Over the past 10 years, several crimes and public safety incidents have affected, transformed and united the University and greater Chapel Hill community. Here is a look back at some of the biggest cases.
On Nov. 13, 2011, after protesters began occupying the former Yates Motor Company building at 419 W. Franklin St., gun-wielding Chapel Hill Police raided the building. Eight protesters were arrested for misdemeanor breaking and entering.
Police collected and analyzed DNA left at the scene by a male and, four years after her death, Chapel Hill Police released a composite of the suspect. The police department originally sealed all documents about the case and only released them two years after her death.
Hedgepeth’s legacy has not been forgotten. The Faith Hedgepeth Memorial Scholarship has assisted several Native American women from North Carolina tribes to earn a higher education.
An autopsy report showed that Shannon had a blood alcohol concentration of 0.22 at the time of his death. In the months following Shannon’s death, allegations of hazing and alcohol violations within Chi Phi and other fraternities were investigated by the University.
Three scholarship memorials have been named in memory of Shannon — one at Myers Park High School, one at UNC and another at Carmel Baptist Church in Charlotte.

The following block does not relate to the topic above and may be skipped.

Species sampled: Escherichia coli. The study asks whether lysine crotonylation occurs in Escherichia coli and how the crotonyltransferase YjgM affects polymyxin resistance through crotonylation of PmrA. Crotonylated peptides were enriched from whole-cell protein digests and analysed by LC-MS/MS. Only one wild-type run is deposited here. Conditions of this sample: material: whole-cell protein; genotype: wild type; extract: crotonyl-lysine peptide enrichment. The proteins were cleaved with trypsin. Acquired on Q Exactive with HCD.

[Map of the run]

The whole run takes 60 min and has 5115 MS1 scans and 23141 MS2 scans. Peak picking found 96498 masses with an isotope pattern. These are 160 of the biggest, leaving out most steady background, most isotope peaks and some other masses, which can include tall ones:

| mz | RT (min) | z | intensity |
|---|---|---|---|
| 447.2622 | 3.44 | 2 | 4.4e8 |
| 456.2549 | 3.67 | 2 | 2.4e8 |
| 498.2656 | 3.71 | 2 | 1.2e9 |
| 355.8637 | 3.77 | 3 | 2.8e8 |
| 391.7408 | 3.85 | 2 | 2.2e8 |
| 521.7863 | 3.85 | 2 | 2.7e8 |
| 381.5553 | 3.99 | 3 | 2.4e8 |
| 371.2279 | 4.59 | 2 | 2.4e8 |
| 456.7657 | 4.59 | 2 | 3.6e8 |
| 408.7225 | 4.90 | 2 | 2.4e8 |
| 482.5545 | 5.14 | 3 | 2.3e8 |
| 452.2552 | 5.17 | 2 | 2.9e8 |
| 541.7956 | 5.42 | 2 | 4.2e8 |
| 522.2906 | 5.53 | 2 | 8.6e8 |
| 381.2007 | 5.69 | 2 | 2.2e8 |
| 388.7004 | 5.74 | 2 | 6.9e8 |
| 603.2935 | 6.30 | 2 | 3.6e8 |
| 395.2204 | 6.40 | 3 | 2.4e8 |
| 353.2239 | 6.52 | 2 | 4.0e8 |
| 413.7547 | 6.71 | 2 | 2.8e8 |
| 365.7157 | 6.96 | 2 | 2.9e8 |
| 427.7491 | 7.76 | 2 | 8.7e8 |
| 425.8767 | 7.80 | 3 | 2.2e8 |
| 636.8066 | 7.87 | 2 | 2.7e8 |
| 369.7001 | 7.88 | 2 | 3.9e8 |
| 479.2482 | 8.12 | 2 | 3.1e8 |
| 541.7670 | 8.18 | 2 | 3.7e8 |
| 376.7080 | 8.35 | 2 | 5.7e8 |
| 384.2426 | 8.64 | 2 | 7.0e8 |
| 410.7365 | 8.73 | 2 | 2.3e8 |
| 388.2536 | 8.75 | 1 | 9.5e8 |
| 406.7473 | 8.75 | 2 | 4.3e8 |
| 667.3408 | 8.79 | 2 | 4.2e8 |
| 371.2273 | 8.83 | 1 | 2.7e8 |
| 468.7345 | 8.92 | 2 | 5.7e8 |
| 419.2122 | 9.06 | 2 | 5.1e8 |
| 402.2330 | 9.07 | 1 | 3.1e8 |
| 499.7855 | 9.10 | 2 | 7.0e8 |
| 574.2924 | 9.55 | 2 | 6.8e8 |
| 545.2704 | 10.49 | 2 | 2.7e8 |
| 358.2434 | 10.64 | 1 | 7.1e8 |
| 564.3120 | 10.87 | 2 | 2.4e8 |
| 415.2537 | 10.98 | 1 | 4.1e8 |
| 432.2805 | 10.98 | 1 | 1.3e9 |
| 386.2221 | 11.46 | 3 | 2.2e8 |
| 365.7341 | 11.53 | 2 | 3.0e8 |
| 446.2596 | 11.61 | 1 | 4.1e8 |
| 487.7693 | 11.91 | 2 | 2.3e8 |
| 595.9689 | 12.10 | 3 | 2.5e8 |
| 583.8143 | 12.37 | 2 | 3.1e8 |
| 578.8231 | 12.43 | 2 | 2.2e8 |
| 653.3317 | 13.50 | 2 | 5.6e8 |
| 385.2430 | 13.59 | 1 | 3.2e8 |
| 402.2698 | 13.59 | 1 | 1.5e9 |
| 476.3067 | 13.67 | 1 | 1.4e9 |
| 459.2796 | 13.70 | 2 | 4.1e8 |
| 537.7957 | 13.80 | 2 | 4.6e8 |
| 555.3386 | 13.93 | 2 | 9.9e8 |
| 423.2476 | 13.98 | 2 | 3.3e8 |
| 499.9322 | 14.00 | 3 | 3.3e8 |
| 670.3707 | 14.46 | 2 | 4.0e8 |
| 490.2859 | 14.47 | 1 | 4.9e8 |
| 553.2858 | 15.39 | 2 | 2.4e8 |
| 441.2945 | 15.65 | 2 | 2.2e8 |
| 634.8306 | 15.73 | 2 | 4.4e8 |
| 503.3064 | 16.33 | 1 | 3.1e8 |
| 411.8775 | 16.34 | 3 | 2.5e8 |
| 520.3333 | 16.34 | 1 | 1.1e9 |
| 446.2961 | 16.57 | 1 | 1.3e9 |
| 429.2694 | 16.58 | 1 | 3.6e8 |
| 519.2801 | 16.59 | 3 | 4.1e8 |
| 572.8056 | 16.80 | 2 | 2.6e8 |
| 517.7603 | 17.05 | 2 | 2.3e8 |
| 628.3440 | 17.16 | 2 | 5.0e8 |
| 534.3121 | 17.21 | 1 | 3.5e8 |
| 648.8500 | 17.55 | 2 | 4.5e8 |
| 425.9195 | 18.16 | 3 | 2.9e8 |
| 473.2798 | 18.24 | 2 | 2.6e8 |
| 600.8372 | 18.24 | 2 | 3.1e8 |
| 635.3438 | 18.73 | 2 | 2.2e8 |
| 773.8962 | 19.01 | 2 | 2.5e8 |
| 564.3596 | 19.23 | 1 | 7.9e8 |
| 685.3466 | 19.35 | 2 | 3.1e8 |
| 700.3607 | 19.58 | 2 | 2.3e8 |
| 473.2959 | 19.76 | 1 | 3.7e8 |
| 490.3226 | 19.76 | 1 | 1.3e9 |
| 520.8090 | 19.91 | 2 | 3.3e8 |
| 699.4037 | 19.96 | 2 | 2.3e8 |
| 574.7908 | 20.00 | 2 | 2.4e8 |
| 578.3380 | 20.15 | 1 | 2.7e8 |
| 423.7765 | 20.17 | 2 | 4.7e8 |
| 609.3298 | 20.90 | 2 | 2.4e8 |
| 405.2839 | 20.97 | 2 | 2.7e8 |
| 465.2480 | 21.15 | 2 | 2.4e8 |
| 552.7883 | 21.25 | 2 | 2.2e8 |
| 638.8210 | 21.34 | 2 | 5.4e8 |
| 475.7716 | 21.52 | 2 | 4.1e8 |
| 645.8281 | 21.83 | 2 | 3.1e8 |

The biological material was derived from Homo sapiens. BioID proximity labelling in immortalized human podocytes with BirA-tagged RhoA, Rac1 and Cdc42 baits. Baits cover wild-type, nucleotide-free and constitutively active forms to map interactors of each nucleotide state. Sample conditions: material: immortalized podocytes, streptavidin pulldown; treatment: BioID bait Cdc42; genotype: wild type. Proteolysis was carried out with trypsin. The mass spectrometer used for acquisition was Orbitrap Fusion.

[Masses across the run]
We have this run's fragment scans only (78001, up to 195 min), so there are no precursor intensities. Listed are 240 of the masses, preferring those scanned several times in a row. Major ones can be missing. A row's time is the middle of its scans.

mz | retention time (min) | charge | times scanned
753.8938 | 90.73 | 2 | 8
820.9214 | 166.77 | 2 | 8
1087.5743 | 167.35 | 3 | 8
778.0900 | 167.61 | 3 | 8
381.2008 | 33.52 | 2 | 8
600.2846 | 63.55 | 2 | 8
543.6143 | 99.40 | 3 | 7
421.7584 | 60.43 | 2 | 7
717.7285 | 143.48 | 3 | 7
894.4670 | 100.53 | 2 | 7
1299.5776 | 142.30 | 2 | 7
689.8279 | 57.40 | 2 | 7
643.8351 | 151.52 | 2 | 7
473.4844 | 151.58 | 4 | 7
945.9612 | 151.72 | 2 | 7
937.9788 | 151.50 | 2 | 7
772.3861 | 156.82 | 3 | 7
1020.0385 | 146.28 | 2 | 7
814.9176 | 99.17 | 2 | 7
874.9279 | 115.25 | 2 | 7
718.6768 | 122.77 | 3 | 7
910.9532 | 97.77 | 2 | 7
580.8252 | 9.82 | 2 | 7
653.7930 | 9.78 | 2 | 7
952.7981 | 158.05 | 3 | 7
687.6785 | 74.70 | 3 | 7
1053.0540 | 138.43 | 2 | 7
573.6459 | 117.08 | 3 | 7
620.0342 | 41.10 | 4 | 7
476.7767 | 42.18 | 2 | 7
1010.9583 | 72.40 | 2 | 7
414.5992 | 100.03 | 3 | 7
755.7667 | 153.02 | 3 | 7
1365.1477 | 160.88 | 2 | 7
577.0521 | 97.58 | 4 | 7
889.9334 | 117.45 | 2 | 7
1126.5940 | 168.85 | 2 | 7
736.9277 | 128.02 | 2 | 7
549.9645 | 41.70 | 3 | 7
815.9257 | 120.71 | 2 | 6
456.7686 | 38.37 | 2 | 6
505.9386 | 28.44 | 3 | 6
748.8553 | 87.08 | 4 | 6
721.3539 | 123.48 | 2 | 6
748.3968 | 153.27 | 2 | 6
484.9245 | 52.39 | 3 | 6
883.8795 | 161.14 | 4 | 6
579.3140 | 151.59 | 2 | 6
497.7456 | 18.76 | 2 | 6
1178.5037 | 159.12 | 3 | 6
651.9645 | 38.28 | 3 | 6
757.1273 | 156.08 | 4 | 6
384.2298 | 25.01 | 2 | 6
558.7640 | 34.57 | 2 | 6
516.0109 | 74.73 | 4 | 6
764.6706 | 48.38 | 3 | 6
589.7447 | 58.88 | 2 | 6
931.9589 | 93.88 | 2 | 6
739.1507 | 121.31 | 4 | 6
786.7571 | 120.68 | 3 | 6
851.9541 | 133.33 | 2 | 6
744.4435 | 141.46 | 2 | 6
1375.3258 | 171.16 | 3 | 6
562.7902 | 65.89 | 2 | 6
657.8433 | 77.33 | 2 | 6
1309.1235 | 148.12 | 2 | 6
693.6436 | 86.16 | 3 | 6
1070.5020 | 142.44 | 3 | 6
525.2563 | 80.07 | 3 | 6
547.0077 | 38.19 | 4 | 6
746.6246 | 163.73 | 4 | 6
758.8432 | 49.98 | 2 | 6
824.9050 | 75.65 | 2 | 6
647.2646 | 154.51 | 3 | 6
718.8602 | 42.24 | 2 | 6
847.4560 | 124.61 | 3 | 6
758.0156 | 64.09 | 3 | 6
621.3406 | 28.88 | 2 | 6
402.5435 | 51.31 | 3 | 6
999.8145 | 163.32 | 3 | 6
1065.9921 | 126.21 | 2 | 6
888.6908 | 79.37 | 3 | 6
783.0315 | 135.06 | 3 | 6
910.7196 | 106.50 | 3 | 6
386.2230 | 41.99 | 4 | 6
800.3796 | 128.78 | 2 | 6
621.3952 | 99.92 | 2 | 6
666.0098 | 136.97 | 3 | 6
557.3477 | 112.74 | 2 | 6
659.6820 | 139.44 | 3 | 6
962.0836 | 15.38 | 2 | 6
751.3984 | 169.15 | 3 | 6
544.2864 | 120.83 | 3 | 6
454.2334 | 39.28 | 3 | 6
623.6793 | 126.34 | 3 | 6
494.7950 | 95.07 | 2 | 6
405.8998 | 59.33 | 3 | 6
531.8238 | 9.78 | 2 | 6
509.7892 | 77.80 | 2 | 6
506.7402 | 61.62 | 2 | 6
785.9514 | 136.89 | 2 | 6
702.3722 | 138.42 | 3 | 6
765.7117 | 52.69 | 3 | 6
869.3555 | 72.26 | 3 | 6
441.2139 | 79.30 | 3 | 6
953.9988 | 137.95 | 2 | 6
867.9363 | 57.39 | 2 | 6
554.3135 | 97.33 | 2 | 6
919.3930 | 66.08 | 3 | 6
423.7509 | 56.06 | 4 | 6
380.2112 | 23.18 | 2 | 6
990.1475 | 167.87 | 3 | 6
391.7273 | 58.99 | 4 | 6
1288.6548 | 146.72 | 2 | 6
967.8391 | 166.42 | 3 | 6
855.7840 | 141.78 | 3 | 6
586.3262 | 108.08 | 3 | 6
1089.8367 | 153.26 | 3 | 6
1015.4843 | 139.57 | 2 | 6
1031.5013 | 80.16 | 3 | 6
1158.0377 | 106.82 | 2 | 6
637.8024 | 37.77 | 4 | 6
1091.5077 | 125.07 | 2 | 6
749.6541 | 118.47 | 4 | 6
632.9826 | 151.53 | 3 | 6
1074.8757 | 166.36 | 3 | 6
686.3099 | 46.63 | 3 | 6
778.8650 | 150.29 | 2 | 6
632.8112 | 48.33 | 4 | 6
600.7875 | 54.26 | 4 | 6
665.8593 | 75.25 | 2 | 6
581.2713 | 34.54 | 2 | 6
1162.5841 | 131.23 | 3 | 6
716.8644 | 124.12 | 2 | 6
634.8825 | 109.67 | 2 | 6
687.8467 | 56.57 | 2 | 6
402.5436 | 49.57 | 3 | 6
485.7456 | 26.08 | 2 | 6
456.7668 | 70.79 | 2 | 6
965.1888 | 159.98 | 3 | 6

Deah Barakat, Yusor Mohammad Abu-Salha and Razan Mohammad Abu-Salha, the three Muslim victims, were pronounced dead at the scene. The deaths of Barakat, a UNC dental student, his wife Yusor and her sister Razan were felt deeply by the UNC and Chapel Hill community.
The Our Three Winners Foundation was created to honor the lives of those killed, continue their legacy of humanitarianism and philanthropy, and to raise awareness and solutions about hate-driven crimes.
Craig Stephen Hicks, the shooter and neighbor of the victims, was charged with three counts of first degree murder. In June 2019, Hicks pleaded guilty to all three changes and was sentenced to three consecutive sentences of life in prison without parole. Hicks was also sentenced to 64-89 months for the charge of shooting into an occupied dwelling.
Hicks is currently serving his sentence in Scotland Correctional Institution in Laurinburg, North Carolina.
The crash resulted in the death of three passengers, and left one passenger seriously injured.
Kania, a native of Asheboro, was a 20-year-old UNC sophomore at the time of the 2015 crash and was charged with second-degree murder in connection with the crash. After six days of testimony and two days of jury deliberation, Kania was convicted of three counts of involuntary manslaughter, as opposed to second degree murder which requires malice.
Kania was sentenced to 12 years and eight months minimum to 16 years and 4 months maximum in prison. He is currently serving his sentence in the Craggy Correctional Center, located near Asheville, North Carolina.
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